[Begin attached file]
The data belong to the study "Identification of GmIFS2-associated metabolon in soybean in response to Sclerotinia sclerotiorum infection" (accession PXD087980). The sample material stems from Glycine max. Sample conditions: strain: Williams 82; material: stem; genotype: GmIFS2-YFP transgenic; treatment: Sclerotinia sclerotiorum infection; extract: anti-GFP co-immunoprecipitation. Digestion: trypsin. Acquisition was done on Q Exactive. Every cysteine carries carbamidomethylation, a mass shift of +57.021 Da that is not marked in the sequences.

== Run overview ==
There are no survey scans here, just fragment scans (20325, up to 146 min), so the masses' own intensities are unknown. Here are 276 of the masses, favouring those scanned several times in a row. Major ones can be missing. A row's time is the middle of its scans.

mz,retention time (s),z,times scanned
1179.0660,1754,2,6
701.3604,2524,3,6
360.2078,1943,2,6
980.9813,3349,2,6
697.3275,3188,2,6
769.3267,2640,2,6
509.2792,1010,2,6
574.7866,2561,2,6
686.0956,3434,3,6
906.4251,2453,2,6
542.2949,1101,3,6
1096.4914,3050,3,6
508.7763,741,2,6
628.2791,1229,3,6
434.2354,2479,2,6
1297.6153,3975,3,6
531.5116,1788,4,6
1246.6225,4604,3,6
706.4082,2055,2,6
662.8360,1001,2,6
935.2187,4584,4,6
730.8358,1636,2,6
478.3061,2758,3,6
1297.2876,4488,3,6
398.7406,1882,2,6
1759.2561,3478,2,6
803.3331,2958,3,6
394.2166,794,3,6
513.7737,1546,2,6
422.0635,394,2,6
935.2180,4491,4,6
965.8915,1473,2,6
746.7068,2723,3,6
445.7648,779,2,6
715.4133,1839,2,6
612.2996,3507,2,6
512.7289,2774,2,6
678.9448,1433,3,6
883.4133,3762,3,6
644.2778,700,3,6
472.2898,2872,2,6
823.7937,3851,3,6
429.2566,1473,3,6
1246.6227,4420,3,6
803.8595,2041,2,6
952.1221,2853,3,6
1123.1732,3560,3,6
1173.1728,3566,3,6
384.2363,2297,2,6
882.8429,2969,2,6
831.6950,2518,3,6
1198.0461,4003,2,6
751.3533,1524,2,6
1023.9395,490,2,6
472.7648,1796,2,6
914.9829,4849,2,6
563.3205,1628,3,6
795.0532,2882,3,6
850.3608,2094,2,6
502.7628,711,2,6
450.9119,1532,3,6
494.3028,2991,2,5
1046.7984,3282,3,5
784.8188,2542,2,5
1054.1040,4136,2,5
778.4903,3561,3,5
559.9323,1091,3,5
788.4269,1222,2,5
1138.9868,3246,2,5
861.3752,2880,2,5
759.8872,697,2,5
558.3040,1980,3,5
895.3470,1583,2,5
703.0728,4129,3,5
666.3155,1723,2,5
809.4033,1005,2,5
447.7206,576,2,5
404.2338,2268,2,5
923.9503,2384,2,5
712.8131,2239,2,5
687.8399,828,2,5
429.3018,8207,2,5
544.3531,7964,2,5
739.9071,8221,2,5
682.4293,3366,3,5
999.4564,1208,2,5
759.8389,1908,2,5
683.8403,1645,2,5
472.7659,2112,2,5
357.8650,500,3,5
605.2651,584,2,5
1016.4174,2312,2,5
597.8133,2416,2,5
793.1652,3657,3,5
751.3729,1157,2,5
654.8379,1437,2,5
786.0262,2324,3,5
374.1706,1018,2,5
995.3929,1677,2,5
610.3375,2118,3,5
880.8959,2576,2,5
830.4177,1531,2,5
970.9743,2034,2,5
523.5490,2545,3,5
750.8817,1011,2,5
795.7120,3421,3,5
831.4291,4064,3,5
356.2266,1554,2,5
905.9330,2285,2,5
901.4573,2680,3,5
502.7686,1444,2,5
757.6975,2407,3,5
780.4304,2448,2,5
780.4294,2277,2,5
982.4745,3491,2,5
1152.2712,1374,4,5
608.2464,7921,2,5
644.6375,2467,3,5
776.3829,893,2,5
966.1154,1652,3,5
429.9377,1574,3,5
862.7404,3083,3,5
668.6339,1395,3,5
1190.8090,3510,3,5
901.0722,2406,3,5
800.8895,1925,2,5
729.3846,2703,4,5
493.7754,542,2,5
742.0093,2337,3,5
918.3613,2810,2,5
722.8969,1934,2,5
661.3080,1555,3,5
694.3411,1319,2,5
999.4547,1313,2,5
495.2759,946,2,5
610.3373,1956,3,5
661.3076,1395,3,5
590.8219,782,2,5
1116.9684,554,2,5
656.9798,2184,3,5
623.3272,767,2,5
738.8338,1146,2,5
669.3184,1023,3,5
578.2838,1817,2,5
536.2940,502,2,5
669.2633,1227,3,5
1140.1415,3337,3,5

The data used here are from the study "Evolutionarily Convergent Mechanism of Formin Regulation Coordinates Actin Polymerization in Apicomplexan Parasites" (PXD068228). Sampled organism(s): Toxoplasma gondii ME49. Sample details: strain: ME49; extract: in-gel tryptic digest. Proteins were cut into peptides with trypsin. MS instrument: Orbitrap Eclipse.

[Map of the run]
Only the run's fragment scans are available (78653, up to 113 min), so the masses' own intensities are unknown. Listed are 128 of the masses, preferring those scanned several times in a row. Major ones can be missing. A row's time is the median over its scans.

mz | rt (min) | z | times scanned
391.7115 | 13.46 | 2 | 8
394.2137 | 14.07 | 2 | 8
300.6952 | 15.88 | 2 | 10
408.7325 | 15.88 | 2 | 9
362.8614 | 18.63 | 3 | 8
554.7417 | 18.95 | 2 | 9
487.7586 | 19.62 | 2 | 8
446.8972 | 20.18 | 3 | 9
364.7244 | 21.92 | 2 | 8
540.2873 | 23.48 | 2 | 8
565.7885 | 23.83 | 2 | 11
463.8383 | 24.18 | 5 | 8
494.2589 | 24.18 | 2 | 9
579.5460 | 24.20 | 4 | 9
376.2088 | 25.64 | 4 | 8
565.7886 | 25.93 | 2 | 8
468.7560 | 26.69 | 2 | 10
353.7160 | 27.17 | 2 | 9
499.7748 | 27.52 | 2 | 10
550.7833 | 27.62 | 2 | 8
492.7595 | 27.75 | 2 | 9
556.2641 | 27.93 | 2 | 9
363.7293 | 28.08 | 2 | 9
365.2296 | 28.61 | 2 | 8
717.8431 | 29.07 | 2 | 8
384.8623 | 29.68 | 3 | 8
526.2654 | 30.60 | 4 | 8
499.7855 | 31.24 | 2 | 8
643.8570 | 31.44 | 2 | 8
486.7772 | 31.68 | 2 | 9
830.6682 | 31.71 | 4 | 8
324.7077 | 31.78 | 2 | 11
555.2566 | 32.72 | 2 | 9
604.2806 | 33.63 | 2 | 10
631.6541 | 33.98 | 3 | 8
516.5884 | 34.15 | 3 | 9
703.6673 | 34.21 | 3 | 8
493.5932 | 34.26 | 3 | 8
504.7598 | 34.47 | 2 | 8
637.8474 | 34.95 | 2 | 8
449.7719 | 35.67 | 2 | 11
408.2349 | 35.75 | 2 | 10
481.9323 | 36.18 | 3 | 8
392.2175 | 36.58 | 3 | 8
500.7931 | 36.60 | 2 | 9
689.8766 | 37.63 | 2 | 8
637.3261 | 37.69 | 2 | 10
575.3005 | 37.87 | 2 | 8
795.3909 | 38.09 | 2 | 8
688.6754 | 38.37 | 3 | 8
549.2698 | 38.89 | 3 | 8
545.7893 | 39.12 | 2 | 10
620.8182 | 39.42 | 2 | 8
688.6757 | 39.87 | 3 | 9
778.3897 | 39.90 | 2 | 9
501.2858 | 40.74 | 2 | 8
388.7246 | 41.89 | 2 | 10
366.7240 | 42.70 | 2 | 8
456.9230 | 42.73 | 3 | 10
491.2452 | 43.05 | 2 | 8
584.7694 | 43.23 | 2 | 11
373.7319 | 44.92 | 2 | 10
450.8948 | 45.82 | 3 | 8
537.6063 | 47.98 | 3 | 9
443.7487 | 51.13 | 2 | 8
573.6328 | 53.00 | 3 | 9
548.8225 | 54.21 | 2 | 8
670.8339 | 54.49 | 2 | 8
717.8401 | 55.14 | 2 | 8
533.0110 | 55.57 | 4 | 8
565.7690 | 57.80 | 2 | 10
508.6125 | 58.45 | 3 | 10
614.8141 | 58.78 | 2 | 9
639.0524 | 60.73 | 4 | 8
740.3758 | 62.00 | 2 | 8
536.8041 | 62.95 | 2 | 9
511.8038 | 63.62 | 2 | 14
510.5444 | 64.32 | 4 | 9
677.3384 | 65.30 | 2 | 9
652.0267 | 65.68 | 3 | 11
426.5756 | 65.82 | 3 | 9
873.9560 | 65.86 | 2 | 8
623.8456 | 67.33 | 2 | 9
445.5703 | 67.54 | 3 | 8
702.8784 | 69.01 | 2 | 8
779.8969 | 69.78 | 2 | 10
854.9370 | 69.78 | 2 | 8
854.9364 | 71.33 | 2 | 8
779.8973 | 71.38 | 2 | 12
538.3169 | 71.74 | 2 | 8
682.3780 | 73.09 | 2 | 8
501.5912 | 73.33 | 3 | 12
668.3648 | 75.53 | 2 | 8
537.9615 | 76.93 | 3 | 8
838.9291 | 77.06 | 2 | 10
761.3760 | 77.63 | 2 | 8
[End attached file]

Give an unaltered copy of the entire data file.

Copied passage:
The data belong to the study "Identification of GmIFS2-associated metabolon in soybean in response to Sclerotinia sclerotiorum infection" (accession PXD087980). The sample material stems from Glycine max. Sample conditions: strain: Williams 82; material: stem; genotype: GmIFS2-YFP transgenic; treatment: Sclerotinia sclerotiorum infection; extract: anti-GFP co-immunoprecipitation. Digestion: trypsin. Acquisition was done on Q Exactive. Every cysteine carries carbamidomethylation, a mass shift of +57.021 Da that is not marked in the sequences.

== Run overview ==
There are no survey scans here, just fragment scans (20325, up to 146 min), so the masses' own intensities are unknown. Here are 276 of the masses, favouring those scanned several times in a row. Major ones can be missing. A row's time is the middle of its scans.

mz,retention time (s),z,times scanned
1179.0660,1754,2,6
701.3604,2524,3,6
360.2078,1943,2,6
980.9813,3349,2,6
697.3275,3188,2,6
769.3267,2640,2,6
509.2792,1010,2,6
574.7866,2561,2,6
686.0956,3434,3,6
906.4251,2453,2,6
542.2949,1101,3,6
1096.4914,3050,3,6
508.7763,741,2,6
628.2791,1229,3,6
434.2354,2479,2,6
1297.6153,3975,3,6
531.5116,1788,4,6
1246.6225,4604,3,6
706.4082,2055,2,6
662.8360,1001,2,6
935.2187,4584,4,6
730.8358,1636,2,6
478.3061,2758,3,6
1297.2876,4488,3,6
398.7406,1882,2,6
1759.2561,3478,2,6
803.3331,2958,3,6
394.2166,794,3,6
513.7737,1546,2,6
422.0635,394,2,6
935.2180,4491,4,6
965.8915,1473,2,6
746.7068,2723,3,6
445.7648,779,2,6
715.4133,1839,2,6
612.2996,3507,2,6
512.7289,2774,2,6
678.9448,1433,3,6
883.4133,3762,3,6
644.2778,700,3,6
472.2898,2872,2,6
823.7937,3851,3,6
429.2566,1473,3,6
1246.6227,4420,3,6
803.8595,2041,2,6
952.1221,2853,3,6
1123.1732,3560,3,6
1173.1728,3566,3,6
384.2363,2297,2,6
882.8429,2969,2,6
831.6950,2518,3,6
1198.0461,4003,2,6
751.3533,1524,2,6
1023.9395,490,2,6
472.7648,1796,2,6
914.9829,4849,2,6
563.3205,1628,3,6
795.0532,2882,3,6
850.3608,2094,2,6
502.7628,711,2,6
450.9119,1532,3,6
494.3028,2991,2,5
1046.7984,3282,3,5
784.8188,2542,2,5
1054.1040,4136,2,5
778.4903,3561,3,5
559.9323,1091,3,5
788.4269,1222,2,5
1138.9868,3246,2,5
861.3752,2880,2,5
759.8872,697,2,5
558.3040,1980,3,5
895.3470,1583,2,5
703.0728,4129,3,5
666.3155,1723,2,5
809.4033,1005,2,5
447.7206,576,2,5
404.2338,2268,2,5
923.9503,2384,2,5
712.8131,2239,2,5
687.8399,828,2,5
429.3018,8207,2,5
544.3531,7964,2,5
739.9071,8221,2,5
682.4293,3366,3,5
999.4564,1208,2,5
759.8389,1908,2,5
683.8403,1645,2,5
472.7659,2112,2,5
357.8650,500,3,5
605.2651,584,2,5
1016.4174,2312,2,5
597.8133,2416,2,5
793.1652,3657,3,5
751.3729,1157,2,5
654.8379,1437,2,5
786.0262,2324,3,5
374.1706,1018,2,5
995.3929,1677,2,5
610.3375,2118,3,5
880.8959,2576,2,5
830.4177,1531,2,5
970.9743,2034,2,5
523.5490,2545,3,5
750.8817,1011,2,5
795.7120,3421,3,5
831.4291,4064,3,5
356.2266,1554,2,5
905.9330,2285,2,5
901.4573,2680,3,5
502.7686,1444,2,5
757.6975,2407,3,5
780.4304,2448,2,5
780.4294,2277,2,5
982.4745,3491,2,5
1152.2712,1374,4,5
608.2464,7921,2,5
644.6375,2467,3,5
776.3829,893,2,5
966.1154,1652,3,5
429.9377,1574,3,5
862.7404,3083,3,5
668.6339,1395,3,5
1190.8090,3510,3,5
901.0722,2406,3,5
800.8895,1925,2,5
729.3846,2703,4,5
493.7754,542,2,5
742.0093,2337,3,5
918.3613,2810,2,5
722.8969,1934,2,5
661.3080,1555,3,5
694.3411,1319,2,5
999.4547,1313,2,5
495.2759,946,2,5
610.3373,1956,3,5
661.3076,1395,3,5
590.8219,782,2,5
1116.9684,554,2,5
656.9798,2184,3,5
623.3272,767,2,5
738.8338,1146,2,5
669.3184,1023,3,5
578.2838,1817,2,5
536.2940,502,2,5
669.2633,1227,3,5
1140.1415,3337,3,5

The data used here are from the study "Evolutionarily Convergent Mechanism of Formin Regulation Coordinates Actin Polymerization in Apicomplexan Parasites" (PXD068228). Sampled organism(s): Toxoplasma gondii ME49. Sample details: strain: ME49; extract: in-gel tryptic digest. Proteins were cut into peptides with trypsin. MS instrument: Orbitrap Eclipse.

[Map of the run]
Only the run's fragment scans are available (78653, up to 113 min), so the masses' own intensities are unknown. Listed are 128 of the masses, preferring those scanned several times in a row. Major ones can be missing. A row's time is the median over its scans.

mz | rt (min) | z | times scanned
391.7115 | 13.46 | 2 | 8
394.2137 | 14.07 | 2 | 8
300.6952 | 15.88 | 2 | 10
408.7325 | 15.88 | 2 | 9
362.8614 | 18.63 | 3 | 8
554.7417 | 18.95 | 2 | 9
487.7586 | 19.62 | 2 | 8
446.8972 | 20.18 | 3 | 9
364.7244 | 21.92 | 2 | 8
540.2873 | 23.48 | 2 | 8
565.7885 | 23.83 | 2 | 11
463.8383 | 24.18 | 5 | 8
494.2589 | 24.18 | 2 | 9
579.5460 | 24.20 | 4 | 9
376.2088 | 25.64 | 4 | 8
565.7886 | 25.93 | 2 | 8
468.7560 | 26.69 | 2 | 10
353.7160 | 27.17 | 2 | 9
499.7748 | 27.52 | 2 | 10
550.7833 | 27.62 | 2 | 8
492.7595 | 27.75 | 2 | 9
556.2641 | 27.93 | 2 | 9
363.7293 | 28.08 | 2 | 9
365.2296 | 28.61 | 2 | 8
717.8431 | 29.07 | 2 | 8
384.8623 | 29.68 | 3 | 8
526.2654 | 30.60 | 4 | 8
499.7855 | 31.24 | 2 | 8
643.8570 | 31.44 | 2 | 8
486.7772 | 31.68 | 2 | 9
830.6682 | 31.71 | 4 | 8
324.7077 | 31.78 | 2 | 11
555.2566 | 32.72 | 2 | 9
604.2806 | 33.63 | 2 | 10
631.6541 | 33.98 | 3 | 8
516.5884 | 34.15 | 3 | 9
703.6673 | 34.21 | 3 | 8
493.5932 | 34.26 | 3 | 8
504.7598 | 34.47 | 2 | 8
637.8474 | 34.95 | 2 | 8
449.7719 | 35.67 | 2 | 11
408.2349 | 35.75 | 2 | 10
481.9323 | 36.18 | 3 | 8
392.2175 | 36.58 | 3 | 8
500.7931 | 36.60 | 2 | 9
689.8766 | 37.63 | 2 | 8
637.3261 | 37.69 | 2 | 10
575.3005 | 37.87 | 2 | 8
795.3909 | 38.09 | 2 | 8
688.6754 | 38.37 | 3 | 8
549.2698 | 38.89 | 3 | 8
545.7893 | 39.12 | 2 | 10
620.8182 | 39.42 | 2 | 8
688.6757 | 39.87 | 3 | 9
778.3897 | 39.90 | 2 | 9
501.2858 | 40.74 | 2 | 8
388.7246 | 41.89 | 2 | 10
366.7240 | 42.70 | 2 | 8
456.9230 | 42.73 | 3 | 10
491.2452 | 43.05 | 2 | 8
584.7694 | 43.23 | 2 | 11
373.7319 | 44.92 | 2 | 10
450.8948 | 45.82 | 3 | 8
537.6063 | 47.98 | 3 | 9
443.7487 | 51.13 | 2 | 8
573.6328 | 53.00 | 3 | 9
548.8225 | 54.21 | 2 | 8
670.8339 | 54.49 | 2 | 8
717.8401 | 55.14 | 2 | 8
533.0110 | 55.57 | 4 | 8
565.7690 | 57.80 | 2 | 10
508.6125 | 58.45 | 3 | 10
614.8141 | 58.78 | 2 | 9
639.0524 | 60.73 | 4 | 8
740.3758 | 62.00 | 2 | 8
536.8041 | 62.95 | 2 | 9
511.8038 | 63.62 | 2 | 14
510.5444 | 64.32 | 4 | 9
677.3384 | 65.30 | 2 | 9
652.0267 | 65.68 | 3 | 11
426.5756 | 65.82 | 3 | 9
873.9560 | 65.86 | 2 | 8
623.8456 | 67.33 | 2 | 9
445.5703 | 67.54 | 3 | 8
702.8784 | 69.01 | 2 | 8
779.8969 | 69.78 | 2 | 10
854.9370 | 69.78 | 2 | 8
854.9364 | 71.33 | 2 | 8
779.8973 | 71.38 | 2 | 12
538.3169 | 71.74 | 2 | 8
682.3780 | 73.09 | 2 | 8
501.5912 | 73.33 | 3 | 12
668.3648 | 75.53 | 2 | 8
537.9615 | 76.93 | 3 | 8
838.9291 | 77.06 | 2 | 10
761.3760 | 77.63 | 2 | 8